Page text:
Episode 226 — Dr. Taz Bhatia — Beyond the Physical: Exploring Holistic Health

Start the new year off right by understanding your health in a new way. TEDx speaker and best-selling author of The Hormone Shift Dr. Taz Bhatia has the expertise to get you there.

With over 25 years of experience in medicine, Dr. Taz has pioneered a new holistic approach to healing. She has appeared as a medical expert on CNN Headline News and Dr. Oz — and transformed countless lives along the way.

In this episode, Dr. Taz and Crisp Founder & CEO Michael Mogill discuss:

  • The most common health issues of high performers
  • How fad diets work (and how to make them work for you)
  • What role cold plunges, saunas, and red light therapy should have in your routine
Episode 226 — Dr. Taz Bhatia — Beyond the Physical: Exploring Holistic Health
Show Notes:

A new medical model. “I was like, this consult crap is not going to work, you know. People need a one-stop shop. They need a place where they can go and they get their answers — and someone who really is the quarterback for their care.”

What are integrative medicine and functional medicine? “I think people get so tripped over these terms. Really integrative medicine is the merging of different types of medicine together, taking the best from older systems of medicine — from nutrition and lifestyle type modalities, herbs and supplements to actually using medications and getting imaging and doing all the usual things we’re trained to do in conventional medical school. The term functional medicine actually came after integrative medicine. It has a lot more notoriety I feel like. But functional medicine gets more into the physiology. It gets very much into pathways and how things happen and what works and what doesn’t work. It gets very granular. So the way I always explain holistic is taking the full view of your body and your health: everything from your mind and your emotions and your energy and even past stuff — end even if we get woo-woo, even generational trauma and all that business. Integrative is the merging of different systems of medicine, and functional is the physiology and the chemistry of your body and what’s happening there and how we can manipulate it.”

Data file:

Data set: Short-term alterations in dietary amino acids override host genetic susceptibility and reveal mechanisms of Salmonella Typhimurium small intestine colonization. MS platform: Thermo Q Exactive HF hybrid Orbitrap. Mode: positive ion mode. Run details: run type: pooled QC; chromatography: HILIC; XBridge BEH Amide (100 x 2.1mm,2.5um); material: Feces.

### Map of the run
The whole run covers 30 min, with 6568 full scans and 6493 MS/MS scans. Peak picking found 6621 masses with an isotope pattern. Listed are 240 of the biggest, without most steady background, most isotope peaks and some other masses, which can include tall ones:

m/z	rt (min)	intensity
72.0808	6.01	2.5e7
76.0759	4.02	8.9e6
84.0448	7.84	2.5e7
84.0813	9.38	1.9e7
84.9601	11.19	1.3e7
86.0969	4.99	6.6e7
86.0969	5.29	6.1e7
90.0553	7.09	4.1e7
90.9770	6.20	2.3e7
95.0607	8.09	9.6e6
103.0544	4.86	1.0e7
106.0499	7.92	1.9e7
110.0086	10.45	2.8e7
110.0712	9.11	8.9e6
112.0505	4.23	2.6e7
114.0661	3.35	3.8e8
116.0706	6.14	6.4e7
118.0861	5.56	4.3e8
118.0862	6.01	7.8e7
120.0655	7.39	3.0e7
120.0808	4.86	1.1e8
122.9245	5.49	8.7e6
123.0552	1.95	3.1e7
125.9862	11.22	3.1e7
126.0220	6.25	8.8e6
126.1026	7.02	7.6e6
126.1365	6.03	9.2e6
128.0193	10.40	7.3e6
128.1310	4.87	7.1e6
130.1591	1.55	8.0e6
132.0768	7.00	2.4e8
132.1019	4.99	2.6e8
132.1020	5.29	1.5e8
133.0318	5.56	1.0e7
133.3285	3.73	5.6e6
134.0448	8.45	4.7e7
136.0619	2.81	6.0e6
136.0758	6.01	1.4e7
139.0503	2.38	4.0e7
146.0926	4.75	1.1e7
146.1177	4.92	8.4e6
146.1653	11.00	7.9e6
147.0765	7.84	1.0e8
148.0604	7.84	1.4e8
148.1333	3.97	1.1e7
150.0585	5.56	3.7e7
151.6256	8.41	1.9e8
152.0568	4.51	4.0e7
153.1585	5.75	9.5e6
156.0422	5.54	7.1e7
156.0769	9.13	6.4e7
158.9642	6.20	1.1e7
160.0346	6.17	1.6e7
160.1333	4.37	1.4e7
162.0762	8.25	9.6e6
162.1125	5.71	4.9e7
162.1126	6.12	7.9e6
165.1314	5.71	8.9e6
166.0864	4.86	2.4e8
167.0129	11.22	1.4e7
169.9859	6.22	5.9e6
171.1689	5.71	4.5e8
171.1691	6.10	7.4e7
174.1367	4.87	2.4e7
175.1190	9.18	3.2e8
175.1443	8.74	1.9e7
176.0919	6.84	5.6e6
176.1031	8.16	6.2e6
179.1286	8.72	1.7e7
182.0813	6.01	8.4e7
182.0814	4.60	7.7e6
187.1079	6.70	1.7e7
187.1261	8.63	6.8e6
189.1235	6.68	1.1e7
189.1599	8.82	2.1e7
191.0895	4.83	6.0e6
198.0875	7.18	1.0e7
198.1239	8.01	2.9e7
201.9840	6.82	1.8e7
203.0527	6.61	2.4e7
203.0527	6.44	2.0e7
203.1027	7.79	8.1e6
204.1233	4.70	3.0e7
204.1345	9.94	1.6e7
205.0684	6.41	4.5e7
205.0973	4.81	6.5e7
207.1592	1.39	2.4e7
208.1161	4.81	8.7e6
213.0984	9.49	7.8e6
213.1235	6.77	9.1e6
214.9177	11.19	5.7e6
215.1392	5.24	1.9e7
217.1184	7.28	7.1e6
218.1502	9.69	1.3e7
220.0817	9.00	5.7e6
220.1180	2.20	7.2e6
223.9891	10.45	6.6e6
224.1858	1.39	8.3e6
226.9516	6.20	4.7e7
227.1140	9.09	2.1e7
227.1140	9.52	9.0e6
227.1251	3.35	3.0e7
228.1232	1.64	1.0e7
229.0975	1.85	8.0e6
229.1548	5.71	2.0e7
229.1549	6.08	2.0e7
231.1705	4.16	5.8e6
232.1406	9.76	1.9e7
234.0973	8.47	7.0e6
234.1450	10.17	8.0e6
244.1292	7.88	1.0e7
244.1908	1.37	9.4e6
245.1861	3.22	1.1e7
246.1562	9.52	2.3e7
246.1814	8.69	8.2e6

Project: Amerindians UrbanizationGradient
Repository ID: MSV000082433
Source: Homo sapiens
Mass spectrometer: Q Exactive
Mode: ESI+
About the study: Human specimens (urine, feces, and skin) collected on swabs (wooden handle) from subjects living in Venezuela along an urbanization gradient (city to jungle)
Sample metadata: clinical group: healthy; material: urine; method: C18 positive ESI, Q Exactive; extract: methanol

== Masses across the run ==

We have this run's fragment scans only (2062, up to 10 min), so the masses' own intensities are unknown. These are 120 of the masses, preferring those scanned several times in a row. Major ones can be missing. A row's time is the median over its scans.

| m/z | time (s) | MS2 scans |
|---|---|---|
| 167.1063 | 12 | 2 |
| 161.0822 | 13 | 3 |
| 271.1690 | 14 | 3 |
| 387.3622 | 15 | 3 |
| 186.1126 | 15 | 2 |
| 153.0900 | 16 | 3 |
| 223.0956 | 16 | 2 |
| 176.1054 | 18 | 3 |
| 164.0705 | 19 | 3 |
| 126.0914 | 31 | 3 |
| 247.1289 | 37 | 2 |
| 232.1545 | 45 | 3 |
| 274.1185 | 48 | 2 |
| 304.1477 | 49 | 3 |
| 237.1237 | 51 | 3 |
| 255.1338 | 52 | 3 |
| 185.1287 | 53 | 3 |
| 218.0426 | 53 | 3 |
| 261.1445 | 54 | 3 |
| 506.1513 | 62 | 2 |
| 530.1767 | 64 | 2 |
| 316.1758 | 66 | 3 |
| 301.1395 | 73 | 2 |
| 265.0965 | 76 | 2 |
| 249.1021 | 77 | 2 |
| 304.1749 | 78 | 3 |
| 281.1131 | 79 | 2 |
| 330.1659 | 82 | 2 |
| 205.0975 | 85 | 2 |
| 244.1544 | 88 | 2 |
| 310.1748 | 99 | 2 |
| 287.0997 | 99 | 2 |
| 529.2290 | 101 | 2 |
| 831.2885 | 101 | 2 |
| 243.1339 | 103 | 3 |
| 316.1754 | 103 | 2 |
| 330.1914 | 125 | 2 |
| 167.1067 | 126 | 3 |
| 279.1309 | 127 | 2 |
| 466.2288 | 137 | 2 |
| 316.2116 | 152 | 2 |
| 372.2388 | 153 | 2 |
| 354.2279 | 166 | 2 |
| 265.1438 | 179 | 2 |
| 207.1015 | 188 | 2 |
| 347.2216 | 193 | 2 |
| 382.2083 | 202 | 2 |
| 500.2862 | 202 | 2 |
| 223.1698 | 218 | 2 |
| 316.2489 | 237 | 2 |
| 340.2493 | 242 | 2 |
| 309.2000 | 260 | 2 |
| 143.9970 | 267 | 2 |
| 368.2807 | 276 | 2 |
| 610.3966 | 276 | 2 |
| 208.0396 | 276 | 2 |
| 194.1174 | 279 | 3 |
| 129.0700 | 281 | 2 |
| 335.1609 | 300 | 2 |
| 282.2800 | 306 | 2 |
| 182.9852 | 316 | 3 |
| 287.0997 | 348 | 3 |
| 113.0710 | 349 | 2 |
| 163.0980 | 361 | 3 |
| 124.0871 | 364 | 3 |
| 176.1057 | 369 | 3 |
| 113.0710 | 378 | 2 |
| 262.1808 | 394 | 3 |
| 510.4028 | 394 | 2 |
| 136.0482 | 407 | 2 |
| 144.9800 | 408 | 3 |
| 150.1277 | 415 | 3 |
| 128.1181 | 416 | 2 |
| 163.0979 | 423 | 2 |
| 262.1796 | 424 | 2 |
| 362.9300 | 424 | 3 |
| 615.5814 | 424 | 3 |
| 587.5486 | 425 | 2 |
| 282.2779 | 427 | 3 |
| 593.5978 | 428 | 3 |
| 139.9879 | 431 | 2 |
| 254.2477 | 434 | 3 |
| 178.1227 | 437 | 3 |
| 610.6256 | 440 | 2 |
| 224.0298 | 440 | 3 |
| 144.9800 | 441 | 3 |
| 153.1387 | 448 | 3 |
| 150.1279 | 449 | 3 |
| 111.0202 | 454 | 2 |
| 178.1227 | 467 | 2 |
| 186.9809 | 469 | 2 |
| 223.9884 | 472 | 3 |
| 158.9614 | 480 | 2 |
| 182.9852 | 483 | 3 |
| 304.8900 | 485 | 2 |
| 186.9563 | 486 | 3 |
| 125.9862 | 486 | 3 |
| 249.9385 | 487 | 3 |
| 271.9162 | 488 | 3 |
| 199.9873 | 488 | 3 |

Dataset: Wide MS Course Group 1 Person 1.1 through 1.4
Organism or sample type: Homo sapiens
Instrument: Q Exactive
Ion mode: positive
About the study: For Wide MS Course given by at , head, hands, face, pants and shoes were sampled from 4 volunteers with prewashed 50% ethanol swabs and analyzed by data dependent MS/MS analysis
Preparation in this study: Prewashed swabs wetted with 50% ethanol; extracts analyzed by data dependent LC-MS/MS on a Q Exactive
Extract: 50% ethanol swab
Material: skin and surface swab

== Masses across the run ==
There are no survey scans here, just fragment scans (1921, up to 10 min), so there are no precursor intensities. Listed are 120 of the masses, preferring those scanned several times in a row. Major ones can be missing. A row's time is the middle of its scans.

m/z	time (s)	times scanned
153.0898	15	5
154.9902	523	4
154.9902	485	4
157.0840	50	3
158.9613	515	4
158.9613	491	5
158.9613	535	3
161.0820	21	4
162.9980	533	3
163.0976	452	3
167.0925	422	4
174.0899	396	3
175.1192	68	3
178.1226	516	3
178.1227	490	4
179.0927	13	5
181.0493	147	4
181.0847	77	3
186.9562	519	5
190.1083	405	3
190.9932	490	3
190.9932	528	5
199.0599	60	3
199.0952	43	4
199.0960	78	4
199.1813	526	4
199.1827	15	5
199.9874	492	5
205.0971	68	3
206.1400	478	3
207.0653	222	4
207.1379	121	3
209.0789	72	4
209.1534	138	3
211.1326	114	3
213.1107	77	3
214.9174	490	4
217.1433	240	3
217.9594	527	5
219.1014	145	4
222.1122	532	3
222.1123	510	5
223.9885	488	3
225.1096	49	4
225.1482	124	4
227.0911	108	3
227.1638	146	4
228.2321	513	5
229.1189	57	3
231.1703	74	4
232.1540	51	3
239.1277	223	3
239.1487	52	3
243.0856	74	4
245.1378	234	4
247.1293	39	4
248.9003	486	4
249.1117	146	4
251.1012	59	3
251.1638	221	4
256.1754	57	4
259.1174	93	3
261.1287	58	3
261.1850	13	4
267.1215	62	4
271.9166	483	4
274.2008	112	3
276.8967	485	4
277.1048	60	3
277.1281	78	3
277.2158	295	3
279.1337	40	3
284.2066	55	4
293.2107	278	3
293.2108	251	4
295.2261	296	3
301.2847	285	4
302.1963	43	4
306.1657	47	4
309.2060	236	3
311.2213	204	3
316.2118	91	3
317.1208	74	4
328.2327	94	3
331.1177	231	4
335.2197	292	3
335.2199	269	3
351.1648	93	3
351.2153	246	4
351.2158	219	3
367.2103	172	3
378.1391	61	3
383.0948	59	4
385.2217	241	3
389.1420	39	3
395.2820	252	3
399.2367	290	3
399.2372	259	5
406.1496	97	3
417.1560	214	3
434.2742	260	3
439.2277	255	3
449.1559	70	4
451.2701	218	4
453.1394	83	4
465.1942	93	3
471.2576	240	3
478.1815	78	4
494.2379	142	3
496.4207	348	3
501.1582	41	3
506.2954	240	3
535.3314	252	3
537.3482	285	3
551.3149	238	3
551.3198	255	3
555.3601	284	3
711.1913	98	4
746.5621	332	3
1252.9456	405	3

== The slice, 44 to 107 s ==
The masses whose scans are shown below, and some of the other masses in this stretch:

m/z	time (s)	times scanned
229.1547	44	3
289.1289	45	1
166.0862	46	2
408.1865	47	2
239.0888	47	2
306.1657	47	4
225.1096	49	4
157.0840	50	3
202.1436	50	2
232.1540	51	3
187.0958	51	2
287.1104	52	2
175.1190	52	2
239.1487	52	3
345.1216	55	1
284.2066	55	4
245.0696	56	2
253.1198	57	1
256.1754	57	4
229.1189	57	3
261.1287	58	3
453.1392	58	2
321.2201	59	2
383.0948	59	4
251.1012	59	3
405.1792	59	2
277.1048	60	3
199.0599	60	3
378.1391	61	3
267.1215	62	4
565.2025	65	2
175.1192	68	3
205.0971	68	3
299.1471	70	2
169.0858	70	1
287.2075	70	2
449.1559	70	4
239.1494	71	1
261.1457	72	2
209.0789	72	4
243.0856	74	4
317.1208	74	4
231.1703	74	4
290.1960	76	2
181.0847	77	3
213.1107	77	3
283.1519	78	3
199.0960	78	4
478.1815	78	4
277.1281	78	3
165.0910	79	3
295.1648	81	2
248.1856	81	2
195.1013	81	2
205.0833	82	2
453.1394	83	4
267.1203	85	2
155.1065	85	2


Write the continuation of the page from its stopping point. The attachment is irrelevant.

Medicine has shifted from relational to transactional. “It’s in that time together — whatever we want to call it, whether we want to call it holistic, integrative, functional, whatever you want to call it; you can put any label on it — but if that relationship is not there, you will continue to drive up health care costs. Every doctor can tell you this. Our hands are on the door to walk out of the room. If I had a five-minute visit or a 10-minute visit, I’d keep going. But because we have these longer visits in the practice, I can stop and be like, ‘Okay, tell me more about that.’ And then you realize all the different factors contributing to a particular person’s issues, and you can give them a solution that in the long run is actually more cost-effective than what seems like is more expensive in the short run. So that’s fundamentally the issue. We have a system that’s built around this idea that you need a drug, you need a surgery, you need a procedure, you need a hospitalization, otherwise your medical experience is really not a value.”